Finally, engaging in sexual activity with children violates strongly held taboos as well as criminal law. Thus, we can predict that the participation in child sexual abuse may be associated with elevated psychopathic traits. Indeed, many studies have supported this finding.12-14 Nonetheless, the degree of psychopathic traits appears to vary across subgroups. A study of pedophilic priests found that this subgroup had lower levels of psychopathy than a sample of nonclerical pedophiles.26
In sum, research shows highly consistent evidence for cognitive distortions and sexual abuse histories, fairly consistent evidence for psychopathic traits, and mixed evidence for avoidant personality traits, impulsivity, and neurobiological or neuropsychological impairment. Future research is needed to address the extent to which:
• These traits pertain to either motivational or inhibitory dysfunction
• They are characteristic of true versus opportunistic pedophiles
Consequently, when evaluating a pedophilic patient, clinicians should consider the level of comorbid impulsivity, social inhibition, neurocognitive dysfunction, psychopathic traits, and cognitive distortions. These traits may give a fuller picture of motivating factors as well as impediments to the inhibition of pedophilic urges.
Because pedophiles are not always truthful, full assessment of pedophilia is best performed with multiple modalities and multiple sources of information. When the criminal justice system is involved, examination of court records is critical. Likewise, objective measures of sexual response styles are often necessary because pedophiles routinely minimize their pedophilic tendencies.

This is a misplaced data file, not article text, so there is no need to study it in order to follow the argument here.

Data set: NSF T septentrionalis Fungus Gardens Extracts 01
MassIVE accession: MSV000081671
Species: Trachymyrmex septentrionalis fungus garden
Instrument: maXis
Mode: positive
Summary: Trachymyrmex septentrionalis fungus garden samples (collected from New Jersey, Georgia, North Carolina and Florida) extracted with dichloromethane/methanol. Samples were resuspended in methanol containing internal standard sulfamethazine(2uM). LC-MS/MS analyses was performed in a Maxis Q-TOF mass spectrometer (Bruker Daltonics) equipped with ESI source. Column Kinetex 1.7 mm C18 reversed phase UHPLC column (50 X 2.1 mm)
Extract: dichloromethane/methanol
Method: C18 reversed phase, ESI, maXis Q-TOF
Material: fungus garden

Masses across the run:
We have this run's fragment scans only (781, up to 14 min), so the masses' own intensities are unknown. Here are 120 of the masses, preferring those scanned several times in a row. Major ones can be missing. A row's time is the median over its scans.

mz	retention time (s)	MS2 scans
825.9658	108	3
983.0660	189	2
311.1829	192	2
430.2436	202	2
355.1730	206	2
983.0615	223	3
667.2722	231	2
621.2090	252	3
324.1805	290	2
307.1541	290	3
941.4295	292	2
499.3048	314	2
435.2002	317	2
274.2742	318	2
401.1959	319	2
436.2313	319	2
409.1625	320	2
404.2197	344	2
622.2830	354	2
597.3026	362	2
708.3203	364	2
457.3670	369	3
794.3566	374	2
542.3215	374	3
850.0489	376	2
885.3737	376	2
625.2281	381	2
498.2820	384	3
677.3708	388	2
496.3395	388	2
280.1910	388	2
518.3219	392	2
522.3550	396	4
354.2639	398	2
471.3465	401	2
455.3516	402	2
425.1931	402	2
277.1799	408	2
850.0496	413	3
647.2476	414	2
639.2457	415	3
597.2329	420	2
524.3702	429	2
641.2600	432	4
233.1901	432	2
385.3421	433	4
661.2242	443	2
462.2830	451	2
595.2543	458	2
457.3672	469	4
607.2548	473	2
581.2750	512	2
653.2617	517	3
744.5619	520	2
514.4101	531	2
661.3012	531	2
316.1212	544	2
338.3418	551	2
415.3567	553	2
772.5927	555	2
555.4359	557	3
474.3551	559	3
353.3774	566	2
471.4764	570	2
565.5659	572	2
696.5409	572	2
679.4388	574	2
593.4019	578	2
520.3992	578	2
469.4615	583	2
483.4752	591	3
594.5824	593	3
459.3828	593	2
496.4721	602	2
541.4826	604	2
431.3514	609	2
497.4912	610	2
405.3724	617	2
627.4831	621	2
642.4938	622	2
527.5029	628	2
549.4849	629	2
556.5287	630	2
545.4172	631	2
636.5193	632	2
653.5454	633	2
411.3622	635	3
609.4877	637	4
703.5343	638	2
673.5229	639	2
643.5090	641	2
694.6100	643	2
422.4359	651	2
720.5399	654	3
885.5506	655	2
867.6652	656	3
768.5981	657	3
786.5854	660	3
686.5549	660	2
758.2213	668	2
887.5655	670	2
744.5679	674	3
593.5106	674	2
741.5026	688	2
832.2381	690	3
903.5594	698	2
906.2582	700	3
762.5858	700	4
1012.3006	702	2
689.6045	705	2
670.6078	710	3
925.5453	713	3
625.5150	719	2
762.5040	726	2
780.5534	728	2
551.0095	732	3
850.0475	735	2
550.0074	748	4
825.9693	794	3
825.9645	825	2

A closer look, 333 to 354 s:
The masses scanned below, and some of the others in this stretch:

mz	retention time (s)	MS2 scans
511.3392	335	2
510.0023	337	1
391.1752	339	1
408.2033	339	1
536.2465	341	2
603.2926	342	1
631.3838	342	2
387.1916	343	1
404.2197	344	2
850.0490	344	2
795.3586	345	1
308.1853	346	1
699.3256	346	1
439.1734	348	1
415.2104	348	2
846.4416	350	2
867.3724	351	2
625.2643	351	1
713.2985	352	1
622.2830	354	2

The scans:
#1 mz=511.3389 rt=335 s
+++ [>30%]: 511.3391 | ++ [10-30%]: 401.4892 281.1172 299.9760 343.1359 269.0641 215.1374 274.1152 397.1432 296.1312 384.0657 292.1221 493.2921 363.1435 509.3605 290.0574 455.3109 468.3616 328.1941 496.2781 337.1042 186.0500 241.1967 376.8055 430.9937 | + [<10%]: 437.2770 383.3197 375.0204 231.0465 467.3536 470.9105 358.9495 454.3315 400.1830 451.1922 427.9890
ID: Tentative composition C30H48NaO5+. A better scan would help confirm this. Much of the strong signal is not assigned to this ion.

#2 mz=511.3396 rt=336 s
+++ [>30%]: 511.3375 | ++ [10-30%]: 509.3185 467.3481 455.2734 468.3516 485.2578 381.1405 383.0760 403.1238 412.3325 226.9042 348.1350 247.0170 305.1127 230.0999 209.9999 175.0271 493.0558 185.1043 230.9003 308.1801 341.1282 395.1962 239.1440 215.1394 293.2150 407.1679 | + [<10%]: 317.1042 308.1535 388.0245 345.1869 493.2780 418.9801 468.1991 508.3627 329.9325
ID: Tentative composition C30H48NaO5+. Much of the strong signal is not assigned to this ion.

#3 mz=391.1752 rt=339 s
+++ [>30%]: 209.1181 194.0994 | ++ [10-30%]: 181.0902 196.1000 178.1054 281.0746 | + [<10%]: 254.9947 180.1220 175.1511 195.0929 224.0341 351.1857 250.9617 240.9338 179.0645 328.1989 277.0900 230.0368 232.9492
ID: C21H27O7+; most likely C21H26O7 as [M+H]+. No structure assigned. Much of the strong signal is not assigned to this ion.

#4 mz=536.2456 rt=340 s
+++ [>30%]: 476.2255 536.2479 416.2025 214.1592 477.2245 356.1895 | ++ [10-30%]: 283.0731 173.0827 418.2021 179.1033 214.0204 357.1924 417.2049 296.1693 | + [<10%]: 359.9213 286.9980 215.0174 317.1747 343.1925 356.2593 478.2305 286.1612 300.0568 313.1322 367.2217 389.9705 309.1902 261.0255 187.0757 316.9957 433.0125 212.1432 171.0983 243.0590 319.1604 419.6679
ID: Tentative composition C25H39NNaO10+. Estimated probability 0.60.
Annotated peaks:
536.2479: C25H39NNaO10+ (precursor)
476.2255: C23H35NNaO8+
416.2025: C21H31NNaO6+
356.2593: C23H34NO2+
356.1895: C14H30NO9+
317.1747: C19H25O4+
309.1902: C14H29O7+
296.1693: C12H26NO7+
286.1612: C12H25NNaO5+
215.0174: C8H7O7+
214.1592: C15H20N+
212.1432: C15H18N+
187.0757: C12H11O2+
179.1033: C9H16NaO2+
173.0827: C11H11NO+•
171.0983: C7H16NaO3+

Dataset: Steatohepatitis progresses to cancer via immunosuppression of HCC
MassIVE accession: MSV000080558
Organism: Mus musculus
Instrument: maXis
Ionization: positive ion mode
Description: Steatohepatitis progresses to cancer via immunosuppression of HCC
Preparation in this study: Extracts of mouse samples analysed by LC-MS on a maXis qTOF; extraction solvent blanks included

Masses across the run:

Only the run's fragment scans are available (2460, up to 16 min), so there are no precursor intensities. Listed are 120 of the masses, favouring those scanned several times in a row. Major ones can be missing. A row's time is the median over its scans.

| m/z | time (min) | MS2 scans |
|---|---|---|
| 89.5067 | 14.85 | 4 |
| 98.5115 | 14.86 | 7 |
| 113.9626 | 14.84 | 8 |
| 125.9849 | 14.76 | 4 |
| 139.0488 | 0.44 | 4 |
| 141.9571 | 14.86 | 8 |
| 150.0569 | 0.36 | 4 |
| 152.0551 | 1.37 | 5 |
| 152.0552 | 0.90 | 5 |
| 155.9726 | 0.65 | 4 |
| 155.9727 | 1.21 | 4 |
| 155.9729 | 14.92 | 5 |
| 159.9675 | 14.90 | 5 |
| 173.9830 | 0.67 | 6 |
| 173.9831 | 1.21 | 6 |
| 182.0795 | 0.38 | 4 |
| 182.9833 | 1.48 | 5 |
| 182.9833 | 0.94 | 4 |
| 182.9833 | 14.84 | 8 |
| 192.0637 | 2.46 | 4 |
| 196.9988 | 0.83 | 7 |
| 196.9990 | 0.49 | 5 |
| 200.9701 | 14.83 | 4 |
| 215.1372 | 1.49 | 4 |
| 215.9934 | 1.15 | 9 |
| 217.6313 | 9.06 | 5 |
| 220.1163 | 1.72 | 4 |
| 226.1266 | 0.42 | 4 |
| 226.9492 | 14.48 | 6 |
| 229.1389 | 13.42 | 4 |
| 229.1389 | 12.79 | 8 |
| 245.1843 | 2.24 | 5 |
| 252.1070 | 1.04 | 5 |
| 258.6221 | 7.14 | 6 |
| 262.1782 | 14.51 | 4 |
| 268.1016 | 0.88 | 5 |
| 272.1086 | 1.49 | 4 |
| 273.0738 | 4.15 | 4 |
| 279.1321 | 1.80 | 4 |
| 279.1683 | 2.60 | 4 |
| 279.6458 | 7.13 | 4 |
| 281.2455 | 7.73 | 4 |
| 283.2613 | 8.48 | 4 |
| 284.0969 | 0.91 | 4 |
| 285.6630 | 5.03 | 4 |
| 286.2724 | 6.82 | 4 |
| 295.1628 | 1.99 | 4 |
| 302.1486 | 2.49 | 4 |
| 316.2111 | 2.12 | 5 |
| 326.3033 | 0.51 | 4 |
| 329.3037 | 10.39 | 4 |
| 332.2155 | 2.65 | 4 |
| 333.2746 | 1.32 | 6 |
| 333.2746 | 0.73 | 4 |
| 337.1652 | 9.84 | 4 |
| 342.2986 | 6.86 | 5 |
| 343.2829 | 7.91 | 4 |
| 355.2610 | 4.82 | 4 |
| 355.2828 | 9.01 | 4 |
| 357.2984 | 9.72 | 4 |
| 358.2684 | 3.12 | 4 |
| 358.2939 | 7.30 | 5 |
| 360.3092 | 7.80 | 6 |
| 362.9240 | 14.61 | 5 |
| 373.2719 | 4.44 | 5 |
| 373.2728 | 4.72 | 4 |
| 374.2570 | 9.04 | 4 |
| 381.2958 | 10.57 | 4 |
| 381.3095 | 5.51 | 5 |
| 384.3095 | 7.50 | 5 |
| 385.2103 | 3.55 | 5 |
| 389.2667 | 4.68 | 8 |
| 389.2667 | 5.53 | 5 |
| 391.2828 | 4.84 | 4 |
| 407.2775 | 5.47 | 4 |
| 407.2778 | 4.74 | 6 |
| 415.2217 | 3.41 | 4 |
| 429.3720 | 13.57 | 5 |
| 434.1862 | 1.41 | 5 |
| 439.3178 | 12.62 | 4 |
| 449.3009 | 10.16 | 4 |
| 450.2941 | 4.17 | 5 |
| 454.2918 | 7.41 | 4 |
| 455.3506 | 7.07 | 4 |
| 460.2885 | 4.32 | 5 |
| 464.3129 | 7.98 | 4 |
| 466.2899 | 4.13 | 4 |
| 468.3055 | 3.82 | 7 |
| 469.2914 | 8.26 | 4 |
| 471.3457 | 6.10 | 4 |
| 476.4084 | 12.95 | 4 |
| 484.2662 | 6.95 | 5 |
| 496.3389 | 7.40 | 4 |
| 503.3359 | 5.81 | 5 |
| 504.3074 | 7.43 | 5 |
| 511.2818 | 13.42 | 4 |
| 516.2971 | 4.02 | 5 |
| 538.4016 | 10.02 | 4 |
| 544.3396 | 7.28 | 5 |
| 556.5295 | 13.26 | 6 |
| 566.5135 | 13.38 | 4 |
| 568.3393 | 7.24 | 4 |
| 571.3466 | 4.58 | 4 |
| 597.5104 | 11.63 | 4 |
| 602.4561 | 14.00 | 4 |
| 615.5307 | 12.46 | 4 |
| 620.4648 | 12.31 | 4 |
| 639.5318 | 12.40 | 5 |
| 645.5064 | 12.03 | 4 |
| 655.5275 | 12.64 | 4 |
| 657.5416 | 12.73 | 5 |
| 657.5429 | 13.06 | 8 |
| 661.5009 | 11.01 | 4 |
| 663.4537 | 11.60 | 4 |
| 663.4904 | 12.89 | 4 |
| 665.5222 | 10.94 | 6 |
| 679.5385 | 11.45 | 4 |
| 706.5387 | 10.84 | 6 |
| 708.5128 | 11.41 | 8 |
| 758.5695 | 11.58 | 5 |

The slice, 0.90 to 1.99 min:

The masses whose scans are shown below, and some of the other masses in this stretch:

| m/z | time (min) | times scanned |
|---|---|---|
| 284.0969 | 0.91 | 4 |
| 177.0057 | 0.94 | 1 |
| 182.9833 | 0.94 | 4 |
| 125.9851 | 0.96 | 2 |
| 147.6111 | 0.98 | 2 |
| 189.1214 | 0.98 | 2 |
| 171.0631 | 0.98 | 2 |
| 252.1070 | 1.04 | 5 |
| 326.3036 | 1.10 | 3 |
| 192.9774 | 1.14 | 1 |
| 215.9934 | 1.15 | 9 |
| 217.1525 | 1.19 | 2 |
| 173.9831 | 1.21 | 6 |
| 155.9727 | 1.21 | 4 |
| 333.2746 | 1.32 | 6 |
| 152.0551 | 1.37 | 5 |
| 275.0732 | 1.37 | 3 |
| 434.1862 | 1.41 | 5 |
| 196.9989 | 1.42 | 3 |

The most common objective methodology involves plethysmographic measures, in which erectile response to targets of different ages and genders is recorded.5 Measures of galvanic skin response and respiration rate can also accompany plethysmographic measures. The Abel Assessment for Sexual Interests (AASI) offers an alternative measure of observable behavior, recording visual reaction time to a range of images.28 The AASI also comes with a lengthy self-report questionnaire. Two other self-report instruments, the Clarke Sexual History Questionnaire–Revised and the Multiphasic Sex Inventory, contain validity scales to detect lying.5